Continue Reading Bankruptcy Court Affirms Availability of 1111(b) Election in Subchapter V Cases

On August 11, 2020, the Second Circuit addressed the long-standing question of whether flip clauses are enforceable in bankruptcy. Affirming a Southern District of New York decision, the Court found in Lehman Brothers Special Financing Inc. v. Bank of America N.A. that flip clauses are protected under the safe harbor and therefore enforceable in bankruptcy.[1] Investors should take comfort that this decision puts the final nail in the coffin of the earlier controversial decisions in the Lehman Brothers chapter 11 proceedings that had ruled such provisions unenforceable.
Continue Reading Second Circuit Does Not Flip Flop on Enforceability of Flip Clauses

Dan Kamensky, the founder and principal of the prominent hedge fund, Marble Ridge Capital LP and Marble Ridge Master Fund LP (“Marble Ridge”), was arrested on Thursday, September 3, 2020, by the FBI, the most recent development in a dramatic chain of events in the Chapter 11 proceedings of retailer Neiman Marcus. According to the U.S. Attorney’s Office for the Southern District of New York, Kamensky’s criminal charges stem from his attempt to pressure a rival bidder to abandon its higher bid for assets in the Neiman Marcus bankruptcy – which would have allowed Marble Ridge to purchase the assets at a lower price – and then pressuring the rival to cover up the scheme.[1] Mr. Kamensky faces one count each of securities fraud, wire fraud, extortion, and obstruction of justice.[2] If convicted, Mr. Kamensky faces up to 50 years in prison. Also on September 3, the Securities and Exchange Commission filed a civil complaint against Mr. Kamensky alleging violations of the federal securities laws and seeking permanent injunctive relief and civil money penalties.[3] Mr. Kamensky appeared in federal court yesterday afternoon, at which the terms of his pretrial release were set, including a $250,000 bond. At the time of this article, a spokesman for Mr. Kamensky has declined to comment.
Continue Reading Hedge Fund Founder Faces Criminal and SEC Charges Based on Alleged Misconduct in Neiman Marcus Bankruptcy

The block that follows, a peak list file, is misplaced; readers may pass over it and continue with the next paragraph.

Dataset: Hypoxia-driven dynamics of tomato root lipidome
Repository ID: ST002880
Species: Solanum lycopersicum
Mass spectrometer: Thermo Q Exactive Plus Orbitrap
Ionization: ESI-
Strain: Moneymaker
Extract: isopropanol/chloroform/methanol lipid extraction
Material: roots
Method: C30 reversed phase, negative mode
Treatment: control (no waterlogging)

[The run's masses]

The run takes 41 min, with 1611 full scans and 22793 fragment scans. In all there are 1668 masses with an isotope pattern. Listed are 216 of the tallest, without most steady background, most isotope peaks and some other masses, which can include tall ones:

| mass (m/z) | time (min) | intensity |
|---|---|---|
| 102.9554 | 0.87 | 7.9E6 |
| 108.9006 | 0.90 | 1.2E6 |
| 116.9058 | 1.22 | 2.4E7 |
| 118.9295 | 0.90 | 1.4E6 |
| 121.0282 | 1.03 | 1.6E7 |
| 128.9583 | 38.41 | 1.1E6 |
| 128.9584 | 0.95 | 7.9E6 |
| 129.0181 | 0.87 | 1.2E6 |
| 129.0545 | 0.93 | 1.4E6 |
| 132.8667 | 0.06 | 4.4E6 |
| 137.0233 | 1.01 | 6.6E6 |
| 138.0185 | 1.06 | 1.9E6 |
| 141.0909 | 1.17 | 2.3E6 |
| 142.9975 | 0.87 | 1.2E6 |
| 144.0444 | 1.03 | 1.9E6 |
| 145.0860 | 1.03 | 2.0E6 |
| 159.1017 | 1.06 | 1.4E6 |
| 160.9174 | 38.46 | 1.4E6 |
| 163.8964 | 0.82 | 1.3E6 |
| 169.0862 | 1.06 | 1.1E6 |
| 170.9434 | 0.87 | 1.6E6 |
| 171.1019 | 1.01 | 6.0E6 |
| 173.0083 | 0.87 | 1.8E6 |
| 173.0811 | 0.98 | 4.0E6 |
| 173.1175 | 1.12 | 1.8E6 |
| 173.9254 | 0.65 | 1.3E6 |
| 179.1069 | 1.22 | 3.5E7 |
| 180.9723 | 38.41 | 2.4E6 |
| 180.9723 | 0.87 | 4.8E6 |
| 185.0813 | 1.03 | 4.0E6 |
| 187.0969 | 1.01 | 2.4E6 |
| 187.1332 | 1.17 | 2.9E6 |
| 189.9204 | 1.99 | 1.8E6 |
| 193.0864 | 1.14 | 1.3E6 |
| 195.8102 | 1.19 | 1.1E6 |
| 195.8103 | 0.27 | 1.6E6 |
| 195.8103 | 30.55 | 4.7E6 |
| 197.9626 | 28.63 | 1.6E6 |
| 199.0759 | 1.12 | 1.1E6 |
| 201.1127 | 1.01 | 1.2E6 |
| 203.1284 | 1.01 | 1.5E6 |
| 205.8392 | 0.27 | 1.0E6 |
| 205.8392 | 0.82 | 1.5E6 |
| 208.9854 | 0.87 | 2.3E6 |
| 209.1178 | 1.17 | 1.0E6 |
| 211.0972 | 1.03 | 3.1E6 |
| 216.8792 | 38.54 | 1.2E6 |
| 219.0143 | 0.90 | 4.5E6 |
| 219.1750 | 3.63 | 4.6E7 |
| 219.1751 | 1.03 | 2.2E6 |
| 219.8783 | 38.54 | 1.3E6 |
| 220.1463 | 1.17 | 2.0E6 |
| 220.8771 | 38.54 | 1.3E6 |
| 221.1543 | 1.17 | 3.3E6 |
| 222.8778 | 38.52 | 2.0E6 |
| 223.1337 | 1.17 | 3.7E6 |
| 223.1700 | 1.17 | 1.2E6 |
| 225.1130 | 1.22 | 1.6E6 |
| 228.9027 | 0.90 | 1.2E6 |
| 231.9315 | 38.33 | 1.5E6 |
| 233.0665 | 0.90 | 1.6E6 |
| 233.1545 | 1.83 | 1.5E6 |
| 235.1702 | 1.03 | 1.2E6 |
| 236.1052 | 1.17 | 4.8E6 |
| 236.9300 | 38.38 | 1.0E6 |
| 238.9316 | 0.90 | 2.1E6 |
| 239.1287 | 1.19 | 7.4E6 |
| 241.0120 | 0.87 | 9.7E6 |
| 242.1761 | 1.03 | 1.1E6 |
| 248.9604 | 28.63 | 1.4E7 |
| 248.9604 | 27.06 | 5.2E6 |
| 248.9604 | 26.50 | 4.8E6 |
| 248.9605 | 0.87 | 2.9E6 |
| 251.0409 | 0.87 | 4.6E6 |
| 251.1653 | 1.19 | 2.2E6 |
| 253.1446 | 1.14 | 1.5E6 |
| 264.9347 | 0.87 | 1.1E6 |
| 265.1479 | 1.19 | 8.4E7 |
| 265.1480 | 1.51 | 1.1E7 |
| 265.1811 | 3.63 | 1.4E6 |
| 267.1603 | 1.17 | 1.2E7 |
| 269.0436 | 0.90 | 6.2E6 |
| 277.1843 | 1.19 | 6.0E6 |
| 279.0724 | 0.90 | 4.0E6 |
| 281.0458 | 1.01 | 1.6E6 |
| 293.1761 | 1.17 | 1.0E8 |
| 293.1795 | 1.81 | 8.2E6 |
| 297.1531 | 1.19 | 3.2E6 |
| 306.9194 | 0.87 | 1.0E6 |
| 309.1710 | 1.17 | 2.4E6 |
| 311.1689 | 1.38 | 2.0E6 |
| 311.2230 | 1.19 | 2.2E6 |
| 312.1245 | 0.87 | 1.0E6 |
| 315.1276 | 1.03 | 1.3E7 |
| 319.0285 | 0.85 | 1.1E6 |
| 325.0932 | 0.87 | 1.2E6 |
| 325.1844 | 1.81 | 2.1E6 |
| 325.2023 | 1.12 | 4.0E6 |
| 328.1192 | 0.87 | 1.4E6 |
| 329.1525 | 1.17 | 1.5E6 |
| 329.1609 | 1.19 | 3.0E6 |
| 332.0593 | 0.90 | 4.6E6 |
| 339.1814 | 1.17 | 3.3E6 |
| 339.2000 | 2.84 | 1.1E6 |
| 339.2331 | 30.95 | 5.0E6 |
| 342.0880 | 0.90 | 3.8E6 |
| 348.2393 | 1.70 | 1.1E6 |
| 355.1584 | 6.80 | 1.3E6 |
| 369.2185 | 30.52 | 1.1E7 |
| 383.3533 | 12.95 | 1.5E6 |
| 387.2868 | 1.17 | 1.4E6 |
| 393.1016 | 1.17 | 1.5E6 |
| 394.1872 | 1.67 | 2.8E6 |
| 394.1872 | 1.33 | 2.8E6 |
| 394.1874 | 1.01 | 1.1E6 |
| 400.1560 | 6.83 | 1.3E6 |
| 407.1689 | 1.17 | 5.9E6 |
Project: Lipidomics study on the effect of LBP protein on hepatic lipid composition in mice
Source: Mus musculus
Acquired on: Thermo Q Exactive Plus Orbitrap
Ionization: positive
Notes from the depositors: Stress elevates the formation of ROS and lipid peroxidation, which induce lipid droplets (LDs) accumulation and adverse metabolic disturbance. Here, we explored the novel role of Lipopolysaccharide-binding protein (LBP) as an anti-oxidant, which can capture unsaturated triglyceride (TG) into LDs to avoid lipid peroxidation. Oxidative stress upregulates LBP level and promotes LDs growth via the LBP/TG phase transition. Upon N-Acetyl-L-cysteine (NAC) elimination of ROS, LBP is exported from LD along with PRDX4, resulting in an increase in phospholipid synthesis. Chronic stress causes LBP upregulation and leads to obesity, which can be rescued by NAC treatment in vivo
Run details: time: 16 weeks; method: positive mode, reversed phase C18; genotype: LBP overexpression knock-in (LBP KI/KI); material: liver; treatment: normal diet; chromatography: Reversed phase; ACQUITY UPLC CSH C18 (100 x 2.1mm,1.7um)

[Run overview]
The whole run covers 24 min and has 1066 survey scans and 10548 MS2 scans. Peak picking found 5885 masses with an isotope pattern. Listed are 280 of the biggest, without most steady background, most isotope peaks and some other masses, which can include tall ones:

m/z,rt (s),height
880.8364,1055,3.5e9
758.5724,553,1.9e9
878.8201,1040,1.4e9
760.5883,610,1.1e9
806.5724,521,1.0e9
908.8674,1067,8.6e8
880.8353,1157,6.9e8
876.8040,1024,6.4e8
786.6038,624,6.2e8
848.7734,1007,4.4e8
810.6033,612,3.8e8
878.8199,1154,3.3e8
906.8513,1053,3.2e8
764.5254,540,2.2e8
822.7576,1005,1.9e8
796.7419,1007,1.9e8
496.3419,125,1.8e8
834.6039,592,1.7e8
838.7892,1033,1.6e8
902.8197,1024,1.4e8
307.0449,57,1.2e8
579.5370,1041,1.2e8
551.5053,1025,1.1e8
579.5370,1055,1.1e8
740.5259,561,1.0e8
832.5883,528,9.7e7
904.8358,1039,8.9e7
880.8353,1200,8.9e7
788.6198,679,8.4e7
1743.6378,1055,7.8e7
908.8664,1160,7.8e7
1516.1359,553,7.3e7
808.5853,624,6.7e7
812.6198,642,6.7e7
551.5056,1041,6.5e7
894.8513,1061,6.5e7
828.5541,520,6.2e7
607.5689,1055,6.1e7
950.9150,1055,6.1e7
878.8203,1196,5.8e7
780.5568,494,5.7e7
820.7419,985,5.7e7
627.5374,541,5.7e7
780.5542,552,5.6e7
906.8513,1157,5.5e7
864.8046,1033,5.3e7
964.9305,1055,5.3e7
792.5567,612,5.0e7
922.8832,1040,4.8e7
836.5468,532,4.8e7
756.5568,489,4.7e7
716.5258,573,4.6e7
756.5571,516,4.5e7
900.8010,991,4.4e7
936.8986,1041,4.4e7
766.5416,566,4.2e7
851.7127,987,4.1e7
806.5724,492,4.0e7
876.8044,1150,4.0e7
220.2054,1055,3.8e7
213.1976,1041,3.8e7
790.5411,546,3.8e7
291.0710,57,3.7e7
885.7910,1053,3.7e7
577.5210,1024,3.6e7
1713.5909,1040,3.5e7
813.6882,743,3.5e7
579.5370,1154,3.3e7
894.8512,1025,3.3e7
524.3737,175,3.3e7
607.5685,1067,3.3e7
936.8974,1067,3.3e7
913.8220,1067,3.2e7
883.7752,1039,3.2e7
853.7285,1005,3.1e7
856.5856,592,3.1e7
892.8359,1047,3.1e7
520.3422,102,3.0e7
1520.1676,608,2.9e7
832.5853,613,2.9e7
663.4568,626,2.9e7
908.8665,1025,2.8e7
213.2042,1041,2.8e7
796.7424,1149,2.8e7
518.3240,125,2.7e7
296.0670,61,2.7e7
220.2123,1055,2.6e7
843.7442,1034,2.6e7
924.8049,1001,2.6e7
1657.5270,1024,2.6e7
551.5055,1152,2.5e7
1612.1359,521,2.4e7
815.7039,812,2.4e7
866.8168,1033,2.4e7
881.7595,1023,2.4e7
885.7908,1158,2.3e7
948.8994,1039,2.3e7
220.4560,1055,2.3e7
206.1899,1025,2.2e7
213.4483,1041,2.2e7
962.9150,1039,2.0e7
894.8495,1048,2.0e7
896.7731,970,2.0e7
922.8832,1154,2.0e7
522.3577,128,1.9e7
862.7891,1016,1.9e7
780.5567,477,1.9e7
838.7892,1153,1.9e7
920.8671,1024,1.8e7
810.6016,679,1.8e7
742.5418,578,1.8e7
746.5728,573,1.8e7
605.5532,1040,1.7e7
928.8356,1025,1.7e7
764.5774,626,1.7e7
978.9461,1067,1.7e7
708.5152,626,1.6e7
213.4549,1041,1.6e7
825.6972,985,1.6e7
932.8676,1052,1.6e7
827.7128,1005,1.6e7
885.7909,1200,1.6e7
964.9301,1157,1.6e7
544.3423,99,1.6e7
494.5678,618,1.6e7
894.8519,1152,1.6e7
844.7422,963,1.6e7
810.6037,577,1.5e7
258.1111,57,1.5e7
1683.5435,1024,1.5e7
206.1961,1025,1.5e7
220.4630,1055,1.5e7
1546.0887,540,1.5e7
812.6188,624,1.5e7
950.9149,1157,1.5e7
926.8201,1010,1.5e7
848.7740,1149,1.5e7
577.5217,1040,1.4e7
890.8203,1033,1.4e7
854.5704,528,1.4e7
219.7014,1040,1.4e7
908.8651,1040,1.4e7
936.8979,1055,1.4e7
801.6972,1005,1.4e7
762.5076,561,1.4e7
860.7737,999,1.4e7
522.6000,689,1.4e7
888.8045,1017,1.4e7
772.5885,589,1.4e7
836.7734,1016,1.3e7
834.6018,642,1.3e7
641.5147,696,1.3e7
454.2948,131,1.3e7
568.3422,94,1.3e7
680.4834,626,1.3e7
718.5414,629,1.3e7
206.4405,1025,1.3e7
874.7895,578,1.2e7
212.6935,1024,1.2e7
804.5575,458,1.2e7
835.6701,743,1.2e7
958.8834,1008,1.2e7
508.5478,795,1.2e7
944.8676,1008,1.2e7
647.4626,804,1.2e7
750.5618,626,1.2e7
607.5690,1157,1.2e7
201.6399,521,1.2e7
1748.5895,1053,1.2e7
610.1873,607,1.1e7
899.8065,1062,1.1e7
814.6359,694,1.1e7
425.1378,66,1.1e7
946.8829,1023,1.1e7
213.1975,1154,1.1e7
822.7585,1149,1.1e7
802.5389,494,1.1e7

In In re Pace Industries, LLC, Judge Mary Walrath of the United States Bankruptcy Court for the District of Delaware denied a motion to dismiss a chapter 11 where the debtor circumvented a preferred stockholder’s blocking rights by filing bankruptcy petitions without the preferred stockholder’s consent.[1] Judge Walrath ruled, in a decision that has not yet been published, that she was “prepared to be the first court” to find a stockholder’s blocking rights were invalid. Judge Walrath held that use of a blocking right to preclude access to bankruptcy relief was against public policy, and that a stockholder in possession of such a right has a fiduciary duty to act in the best interests of the corporation, and not its own interests. This decision suggests that blocking rights, which are commonly used in structured finance and real estate transactions to prohibit voluntary bankruptcy filings, may not always be effective.
Continue Reading Delaware Bankruptcy Court Voids Preferred Stockholder’s Right to Block Bankruptcy Filing

Introduction:

New York bankruptcy courts have long adhered to the 2007 ruling by the Bankruptcy Court for the Southern District of New York (the “Bankruptcy Court”) in In re Enron Corp., 379 B.R. 425 (S.D.N.Y. 2007) (“Enron”), which held that Section 502(d) “disallowance taint” – the possibility that a bankruptcy claim may be disallowed if the claimholder received an avoidable, yet unpaid transfer – would not follow a claim that was sold, rather than assigned. However, an April 22, 2020 ruling by Judge Sean H. Lane in the case In re Firestar Diamond, Inc., 615 B.R. 161 (“Firestar Diamond”) reverses course, holding that a debtor could assert defenses against buyers of claims to the same extent that it had claims or defenses against the original owner of the claim.[1] Holding that disallowance taint travels with the claim, Judge Lane’s opinion effectively puts the onus on a would-be buyer to conduct diligence into the potential for a claim’s reduction, compensate for the risk in negotiating the purchase price for the claim, prepare for a future indemnity claim against the original seller, or otherwise protect its purchase.
Continue Reading S.D.N.Y. Bankruptcy Court Pivots from Enron; Holds “Disallowance Taint” Transfers With Purchased Claim in Firestar Diamond Case